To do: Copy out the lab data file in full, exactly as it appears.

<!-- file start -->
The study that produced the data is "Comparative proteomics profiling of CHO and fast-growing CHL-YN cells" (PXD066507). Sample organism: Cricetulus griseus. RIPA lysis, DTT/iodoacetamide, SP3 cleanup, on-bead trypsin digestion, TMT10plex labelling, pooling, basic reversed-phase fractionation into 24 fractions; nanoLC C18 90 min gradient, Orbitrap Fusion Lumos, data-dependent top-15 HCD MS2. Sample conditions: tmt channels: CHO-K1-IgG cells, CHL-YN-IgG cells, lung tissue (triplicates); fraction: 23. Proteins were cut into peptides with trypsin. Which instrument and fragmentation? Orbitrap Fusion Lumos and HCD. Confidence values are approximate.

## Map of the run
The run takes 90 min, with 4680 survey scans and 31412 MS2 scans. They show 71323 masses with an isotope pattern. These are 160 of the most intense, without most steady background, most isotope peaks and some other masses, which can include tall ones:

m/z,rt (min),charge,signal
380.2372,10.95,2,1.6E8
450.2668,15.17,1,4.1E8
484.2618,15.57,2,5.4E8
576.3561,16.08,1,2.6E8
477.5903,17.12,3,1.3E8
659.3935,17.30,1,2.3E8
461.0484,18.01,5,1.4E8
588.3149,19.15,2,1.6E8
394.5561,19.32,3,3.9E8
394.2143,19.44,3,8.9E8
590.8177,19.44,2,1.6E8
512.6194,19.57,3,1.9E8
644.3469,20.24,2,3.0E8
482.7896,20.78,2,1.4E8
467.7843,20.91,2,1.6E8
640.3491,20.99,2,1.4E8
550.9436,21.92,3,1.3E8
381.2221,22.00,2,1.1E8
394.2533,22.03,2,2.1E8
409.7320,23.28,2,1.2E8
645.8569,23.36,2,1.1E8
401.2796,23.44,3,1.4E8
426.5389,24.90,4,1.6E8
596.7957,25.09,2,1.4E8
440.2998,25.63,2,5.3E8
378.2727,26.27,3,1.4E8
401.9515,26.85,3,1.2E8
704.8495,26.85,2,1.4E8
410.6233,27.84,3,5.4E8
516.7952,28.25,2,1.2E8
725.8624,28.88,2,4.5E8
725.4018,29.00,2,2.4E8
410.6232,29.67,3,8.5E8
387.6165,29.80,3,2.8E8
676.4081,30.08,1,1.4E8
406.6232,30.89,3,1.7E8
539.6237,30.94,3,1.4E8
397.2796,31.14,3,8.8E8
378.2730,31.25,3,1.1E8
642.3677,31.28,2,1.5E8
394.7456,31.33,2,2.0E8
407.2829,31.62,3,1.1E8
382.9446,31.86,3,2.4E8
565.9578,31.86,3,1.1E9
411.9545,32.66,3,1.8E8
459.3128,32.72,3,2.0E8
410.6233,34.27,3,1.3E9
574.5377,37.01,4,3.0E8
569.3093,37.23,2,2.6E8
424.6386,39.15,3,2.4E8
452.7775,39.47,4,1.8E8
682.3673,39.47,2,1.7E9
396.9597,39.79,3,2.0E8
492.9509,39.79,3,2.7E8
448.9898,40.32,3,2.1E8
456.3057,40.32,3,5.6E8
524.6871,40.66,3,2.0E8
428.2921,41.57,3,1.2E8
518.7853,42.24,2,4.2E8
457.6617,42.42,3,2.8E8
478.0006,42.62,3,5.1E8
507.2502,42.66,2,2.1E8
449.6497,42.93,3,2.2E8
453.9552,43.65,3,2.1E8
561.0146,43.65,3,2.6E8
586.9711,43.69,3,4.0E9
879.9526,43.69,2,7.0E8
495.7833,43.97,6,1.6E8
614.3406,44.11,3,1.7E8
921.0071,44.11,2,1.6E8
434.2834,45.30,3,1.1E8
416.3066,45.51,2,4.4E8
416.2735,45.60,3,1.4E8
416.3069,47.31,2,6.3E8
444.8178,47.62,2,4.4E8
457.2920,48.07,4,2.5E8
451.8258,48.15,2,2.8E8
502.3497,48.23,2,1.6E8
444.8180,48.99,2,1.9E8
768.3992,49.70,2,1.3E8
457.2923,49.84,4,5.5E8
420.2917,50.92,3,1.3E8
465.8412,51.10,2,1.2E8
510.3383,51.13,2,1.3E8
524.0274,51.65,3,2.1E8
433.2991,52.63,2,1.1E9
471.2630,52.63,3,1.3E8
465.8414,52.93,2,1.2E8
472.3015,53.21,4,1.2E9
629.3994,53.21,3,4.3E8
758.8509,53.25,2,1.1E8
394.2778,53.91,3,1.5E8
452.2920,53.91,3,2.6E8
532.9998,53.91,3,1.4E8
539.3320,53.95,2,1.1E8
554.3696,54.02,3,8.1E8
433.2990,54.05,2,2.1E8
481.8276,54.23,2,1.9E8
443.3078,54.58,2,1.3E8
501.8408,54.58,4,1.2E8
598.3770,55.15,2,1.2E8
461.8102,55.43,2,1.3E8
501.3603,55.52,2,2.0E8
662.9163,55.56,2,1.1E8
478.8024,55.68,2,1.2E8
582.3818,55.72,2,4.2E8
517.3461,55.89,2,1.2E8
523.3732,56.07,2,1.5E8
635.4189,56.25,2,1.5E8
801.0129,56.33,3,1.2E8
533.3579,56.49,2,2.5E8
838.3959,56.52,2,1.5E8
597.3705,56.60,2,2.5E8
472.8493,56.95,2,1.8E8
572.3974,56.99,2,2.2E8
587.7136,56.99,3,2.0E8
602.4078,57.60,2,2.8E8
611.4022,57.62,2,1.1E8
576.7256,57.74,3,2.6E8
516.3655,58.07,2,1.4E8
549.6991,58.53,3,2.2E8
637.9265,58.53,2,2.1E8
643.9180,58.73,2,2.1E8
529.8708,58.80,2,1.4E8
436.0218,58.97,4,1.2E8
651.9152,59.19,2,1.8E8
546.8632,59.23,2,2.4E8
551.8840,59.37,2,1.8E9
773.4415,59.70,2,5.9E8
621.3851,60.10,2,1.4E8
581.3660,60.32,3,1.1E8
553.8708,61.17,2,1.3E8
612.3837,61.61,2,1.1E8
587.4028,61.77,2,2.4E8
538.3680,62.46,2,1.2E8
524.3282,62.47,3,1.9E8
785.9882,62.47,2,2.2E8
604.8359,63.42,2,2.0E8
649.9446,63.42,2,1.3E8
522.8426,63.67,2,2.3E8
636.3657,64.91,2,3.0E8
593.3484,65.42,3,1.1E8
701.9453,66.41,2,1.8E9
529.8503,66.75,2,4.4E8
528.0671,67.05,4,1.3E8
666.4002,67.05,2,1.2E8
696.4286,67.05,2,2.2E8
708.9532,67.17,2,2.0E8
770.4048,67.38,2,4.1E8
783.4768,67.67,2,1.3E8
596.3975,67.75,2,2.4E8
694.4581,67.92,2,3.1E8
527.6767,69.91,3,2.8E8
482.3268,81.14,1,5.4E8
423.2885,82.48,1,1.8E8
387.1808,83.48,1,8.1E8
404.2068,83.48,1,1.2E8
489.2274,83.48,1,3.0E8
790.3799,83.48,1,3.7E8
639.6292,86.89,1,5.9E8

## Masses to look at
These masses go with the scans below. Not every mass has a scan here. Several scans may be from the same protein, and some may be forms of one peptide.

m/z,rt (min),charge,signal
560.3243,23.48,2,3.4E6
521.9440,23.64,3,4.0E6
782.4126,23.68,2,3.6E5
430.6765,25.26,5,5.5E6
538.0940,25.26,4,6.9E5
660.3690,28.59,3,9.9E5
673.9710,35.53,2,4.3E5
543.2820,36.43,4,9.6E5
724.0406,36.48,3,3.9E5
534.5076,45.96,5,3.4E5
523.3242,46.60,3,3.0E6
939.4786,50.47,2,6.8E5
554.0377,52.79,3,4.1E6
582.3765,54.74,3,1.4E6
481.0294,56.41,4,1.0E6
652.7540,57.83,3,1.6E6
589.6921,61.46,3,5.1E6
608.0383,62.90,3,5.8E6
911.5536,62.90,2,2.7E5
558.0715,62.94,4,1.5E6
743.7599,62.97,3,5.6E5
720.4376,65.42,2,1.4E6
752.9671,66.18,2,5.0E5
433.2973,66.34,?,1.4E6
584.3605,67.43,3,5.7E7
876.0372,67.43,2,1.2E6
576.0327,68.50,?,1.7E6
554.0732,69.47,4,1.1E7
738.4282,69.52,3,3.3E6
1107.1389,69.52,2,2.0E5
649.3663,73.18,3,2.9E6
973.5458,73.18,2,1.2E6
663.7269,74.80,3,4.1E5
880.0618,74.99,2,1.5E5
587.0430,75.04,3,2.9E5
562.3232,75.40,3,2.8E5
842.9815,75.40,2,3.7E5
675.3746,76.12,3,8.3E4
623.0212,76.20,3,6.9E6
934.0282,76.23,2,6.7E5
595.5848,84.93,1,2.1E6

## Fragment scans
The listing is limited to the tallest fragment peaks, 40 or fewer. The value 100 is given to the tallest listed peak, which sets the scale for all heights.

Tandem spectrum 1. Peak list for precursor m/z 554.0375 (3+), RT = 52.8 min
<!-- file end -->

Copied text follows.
The study that produced the data is "Comparative proteomics profiling of CHO and fast-growing CHL-YN cells" (PXD066507). Sample organism: Cricetulus griseus. RIPA lysis, DTT/iodoacetamide, SP3 cleanup, on-bead trypsin digestion, TMT10plex labelling, pooling, basic reversed-phase fractionation into 24 fractions; nanoLC C18 90 min gradient, Orbitrap Fusion Lumos, data-dependent top-15 HCD MS2. Sample conditions: tmt channels: CHO-K1-IgG cells, CHL-YN-IgG cells, lung tissue (triplicates); fraction: 23. Proteins were cut into peptides with trypsin. Which instrument and fragmentation? Orbitrap Fusion Lumos and HCD. Confidence values are approximate.

## Map of the run
The run takes 90 min, with 4680 survey scans and 31412 MS2 scans. They show 71323 masses with an isotope pattern. These are 160 of the most intense, without most steady background, most isotope peaks and some other masses, which can include tall ones:

m/z,rt (min),charge,signal
380.2372,10.95,2,1.6E8
450.2668,15.17,1,4.1E8
484.2618,15.57,2,5.4E8
576.3561,16.08,1,2.6E8
477.5903,17.12,3,1.3E8
659.3935,17.30,1,2.3E8
461.0484,18.01,5,1.4E8
588.3149,19.15,2,1.6E8
394.5561,19.32,3,3.9E8
394.2143,19.44,3,8.9E8
590.8177,19.44,2,1.6E8
512.6194,19.57,3,1.9E8
644.3469,20.24,2,3.0E8
482.7896,20.78,2,1.4E8
467.7843,20.91,2,1.6E8
640.3491,20.99,2,1.4E8
550.9436,21.92,3,1.3E8
381.2221,22.00,2,1.1E8
394.2533,22.03,2,2.1E8
409.7320,23.28,2,1.2E8
645.8569,23.36,2,1.1E8
401.2796,23.44,3,1.4E8
426.5389,24.90,4,1.6E8
596.7957,25.09,2,1.4E8
440.2998,25.63,2,5.3E8
378.2727,26.27,3,1.4E8
401.9515,26.85,3,1.2E8
704.8495,26.85,2,1.4E8
410.6233,27.84,3,5.4E8
516.7952,28.25,2,1.2E8
725.8624,28.88,2,4.5E8
725.4018,29.00,2,2.4E8
410.6232,29.67,3,8.5E8
387.6165,29.80,3,2.8E8
676.4081,30.08,1,1.4E8
406.6232,30.89,3,1.7E8
539.6237,30.94,3,1.4E8
397.2796,31.14,3,8.8E8
378.2730,31.25,3,1.1E8
642.3677,31.28,2,1.5E8
394.7456,31.33,2,2.0E8
407.2829,31.62,3,1.1E8
382.9446,31.86,3,2.4E8
565.9578,31.86,3,1.1E9
411.9545,32.66,3,1.8E8
459.3128,32.72,3,2.0E8
410.6233,34.27,3,1.3E9
574.5377,37.01,4,3.0E8
569.3093,37.23,2,2.6E8
424.6386,39.15,3,2.4E8
452.7775,39.47,4,1.8E8
682.3673,39.47,2,1.7E9
396.9597,39.79,3,2.0E8
492.9509,39.79,3,2.7E8
448.9898,40.32,3,2.1E8
456.3057,40.32,3,5.6E8
524.6871,40.66,3,2.0E8
428.2921,41.57,3,1.2E8
518.7853,42.24,2,4.2E8
457.6617,42.42,3,2.8E8
478.0006,42.62,3,5.1E8
507.2502,42.66,2,2.1E8
449.6497,42.93,3,2.2E8
453.9552,43.65,3,2.1E8
561.0146,43.65,3,2.6E8
586.9711,43.69,3,4.0E9
879.9526,43.69,2,7.0E8
495.7833,43.97,6,1.6E8
614.3406,44.11,3,1.7E8
921.0071,44.11,2,1.6E8
434.2834,45.30,3,1.1E8
416.3066,45.51,2,4.4E8
416.2735,45.60,3,1.4E8
416.3069,47.31,2,6.3E8
444.8178,47.62,2,4.4E8
457.2920,48.07,4,2.5E8
451.8258,48.15,2,2.8E8
502.3497,48.23,2,1.6E8
444.8180,48.99,2,1.9E8
768.3992,49.70,2,1.3E8
457.2923,49.84,4,5.5E8
420.2917,50.92,3,1.3E8
465.8412,51.10,2,1.2E8
510.3383,51.13,2,1.3E8
524.0274,51.65,3,2.1E8
433.2991,52.63,2,1.1E9
471.2630,52.63,3,1.3E8
465.8414,52.93,2,1.2E8
472.3015,53.21,4,1.2E9
629.3994,53.21,3,4.3E8
758.8509,53.25,2,1.1E8
394.2778,53.91,3,1.5E8
452.2920,53.91,3,2.6E8
532.9998,53.91,3,1.4E8
539.3320,53.95,2,1.1E8
554.3696,54.02,3,8.1E8
433.2990,54.05,2,2.1E8
481.8276,54.23,2,1.9E8
443.3078,54.58,2,1.3E8
501.8408,54.58,4,1.2E8
598.3770,55.15,2,1.2E8
461.8102,55.43,2,1.3E8
501.3603,55.52,2,2.0E8
662.9163,55.56,2,1.1E8
478.8024,55.68,2,1.2E8
582.3818,55.72,2,4.2E8
517.3461,55.89,2,1.2E8
523.3732,56.07,2,1.5E8
635.4189,56.25,2,1.5E8
801.0129,56.33,3,1.2E8
533.3579,56.49,2,2.5E8
838.3959,56.52,2,1.5E8
597.3705,56.60,2,2.5E8
472.8493,56.95,2,1.8E8
572.3974,56.99,2,2.2E8
587.7136,56.99,3,2.0E8
602.4078,57.60,2,2.8E8
611.4022,57.62,2,1.1E8
576.7256,57.74,3,2.6E8
516.3655,58.07,2,1.4E8
549.6991,58.53,3,2.2E8
637.9265,58.53,2,2.1E8
643.9180,58.73,2,2.1E8
529.8708,58.80,2,1.4E8
436.0218,58.97,4,1.2E8
651.9152,59.19,2,1.8E8
546.8632,59.23,2,2.4E8
551.8840,59.37,2,1.8E9
773.4415,59.70,2,5.9E8
621.3851,60.10,2,1.4E8
581.3660,60.32,3,1.1E8
553.8708,61.17,2,1.3E8
612.3837,61.61,2,1.1E8
587.4028,61.77,2,2.4E8
538.3680,62.46,2,1.2E8
524.3282,62.47,3,1.9E8
785.9882,62.47,2,2.2E8
604.8359,63.42,2,2.0E8
649.9446,63.42,2,1.3E8
522.8426,63.67,2,2.3E8
636.3657,64.91,2,3.0E8
593.3484,65.42,3,1.1E8
701.9453,66.41,2,1.8E9
529.8503,66.75,2,4.4E8
528.0671,67.05,4,1.3E8
666.4002,67.05,2,1.2E8
696.4286,67.05,2,2.2E8
708.9532,67.17,2,2.0E8
770.4048,67.38,2,4.1E8
783.4768,67.67,2,1.3E8
596.3975,67.75,2,2.4E8
694.4581,67.92,2,3.1E8
527.6767,69.91,3,2.8E8
482.3268,81.14,1,5.4E8
423.2885,82.48,1,1.8E8
387.1808,83.48,1,8.1E8
404.2068,83.48,1,1.2E8
489.2274,83.48,1,3.0E8
790.3799,83.48,1,3.7E8
639.6292,86.89,1,5.9E8

## Masses to look at
These masses go with the scans below. Not every mass has a scan here. Several scans may be from the same protein, and some may be forms of one peptide.

m/z,rt (min),charge,signal
560.3243,23.48,2,3.4E6
521.9440,23.64,3,4.0E6
782.4126,23.68,2,3.6E5
430.6765,25.26,5,5.5E6
538.0940,25.26,4,6.9E5
660.3690,28.59,3,9.9E5
673.9710,35.53,2,4.3E5
543.2820,36.43,4,9.6E5
724.0406,36.48,3,3.9E5
534.5076,45.96,5,3.4E5
523.3242,46.60,3,3.0E6
939.4786,50.47,2,6.8E5
554.0377,52.79,3,4.1E6
582.3765,54.74,3,1.4E6
481.0294,56.41,4,1.0E6
652.7540,57.83,3,1.6E6
589.6921,61.46,3,5.1E6
608.0383,62.90,3,5.8E6
911.5536,62.90,2,2.7E5
558.0715,62.94,4,1.5E6
743.7599,62.97,3,5.6E5
720.4376,65.42,2,1.4E6
752.9671,66.18,2,5.0E5
433.2973,66.34,?,1.4E6
584.3605,67.43,3,5.7E7
876.0372,67.43,2,1.2E6
576.0327,68.50,?,1.7E6
554.0732,69.47,4,1.1E7
738.4282,69.52,3,3.3E6
1107.1389,69.52,2,2.0E5
649.3663,73.18,3,2.9E6
973.5458,73.18,2,1.2E6
663.7269,74.80,3,4.1E5
880.0618,74.99,2,1.5E5
587.0430,75.04,3,2.9E5
562.3232,75.40,3,2.8E5
842.9815,75.40,2,3.7E5
675.3746,76.12,3,8.3E4
623.0212,76.20,3,6.9E6
934.0282,76.23,2,6.7E5
595.5848,84.93,1,2.1E6

## Fragment scans
The listing is limited to the tallest fragment peaks, 40 or fewer. The value 100 is given to the tallest listed peak, which sets the scale for all heights.

Tandem spectrum 1. Peak list for precursor m/z 554.0375 (3+), RT = 52.8 min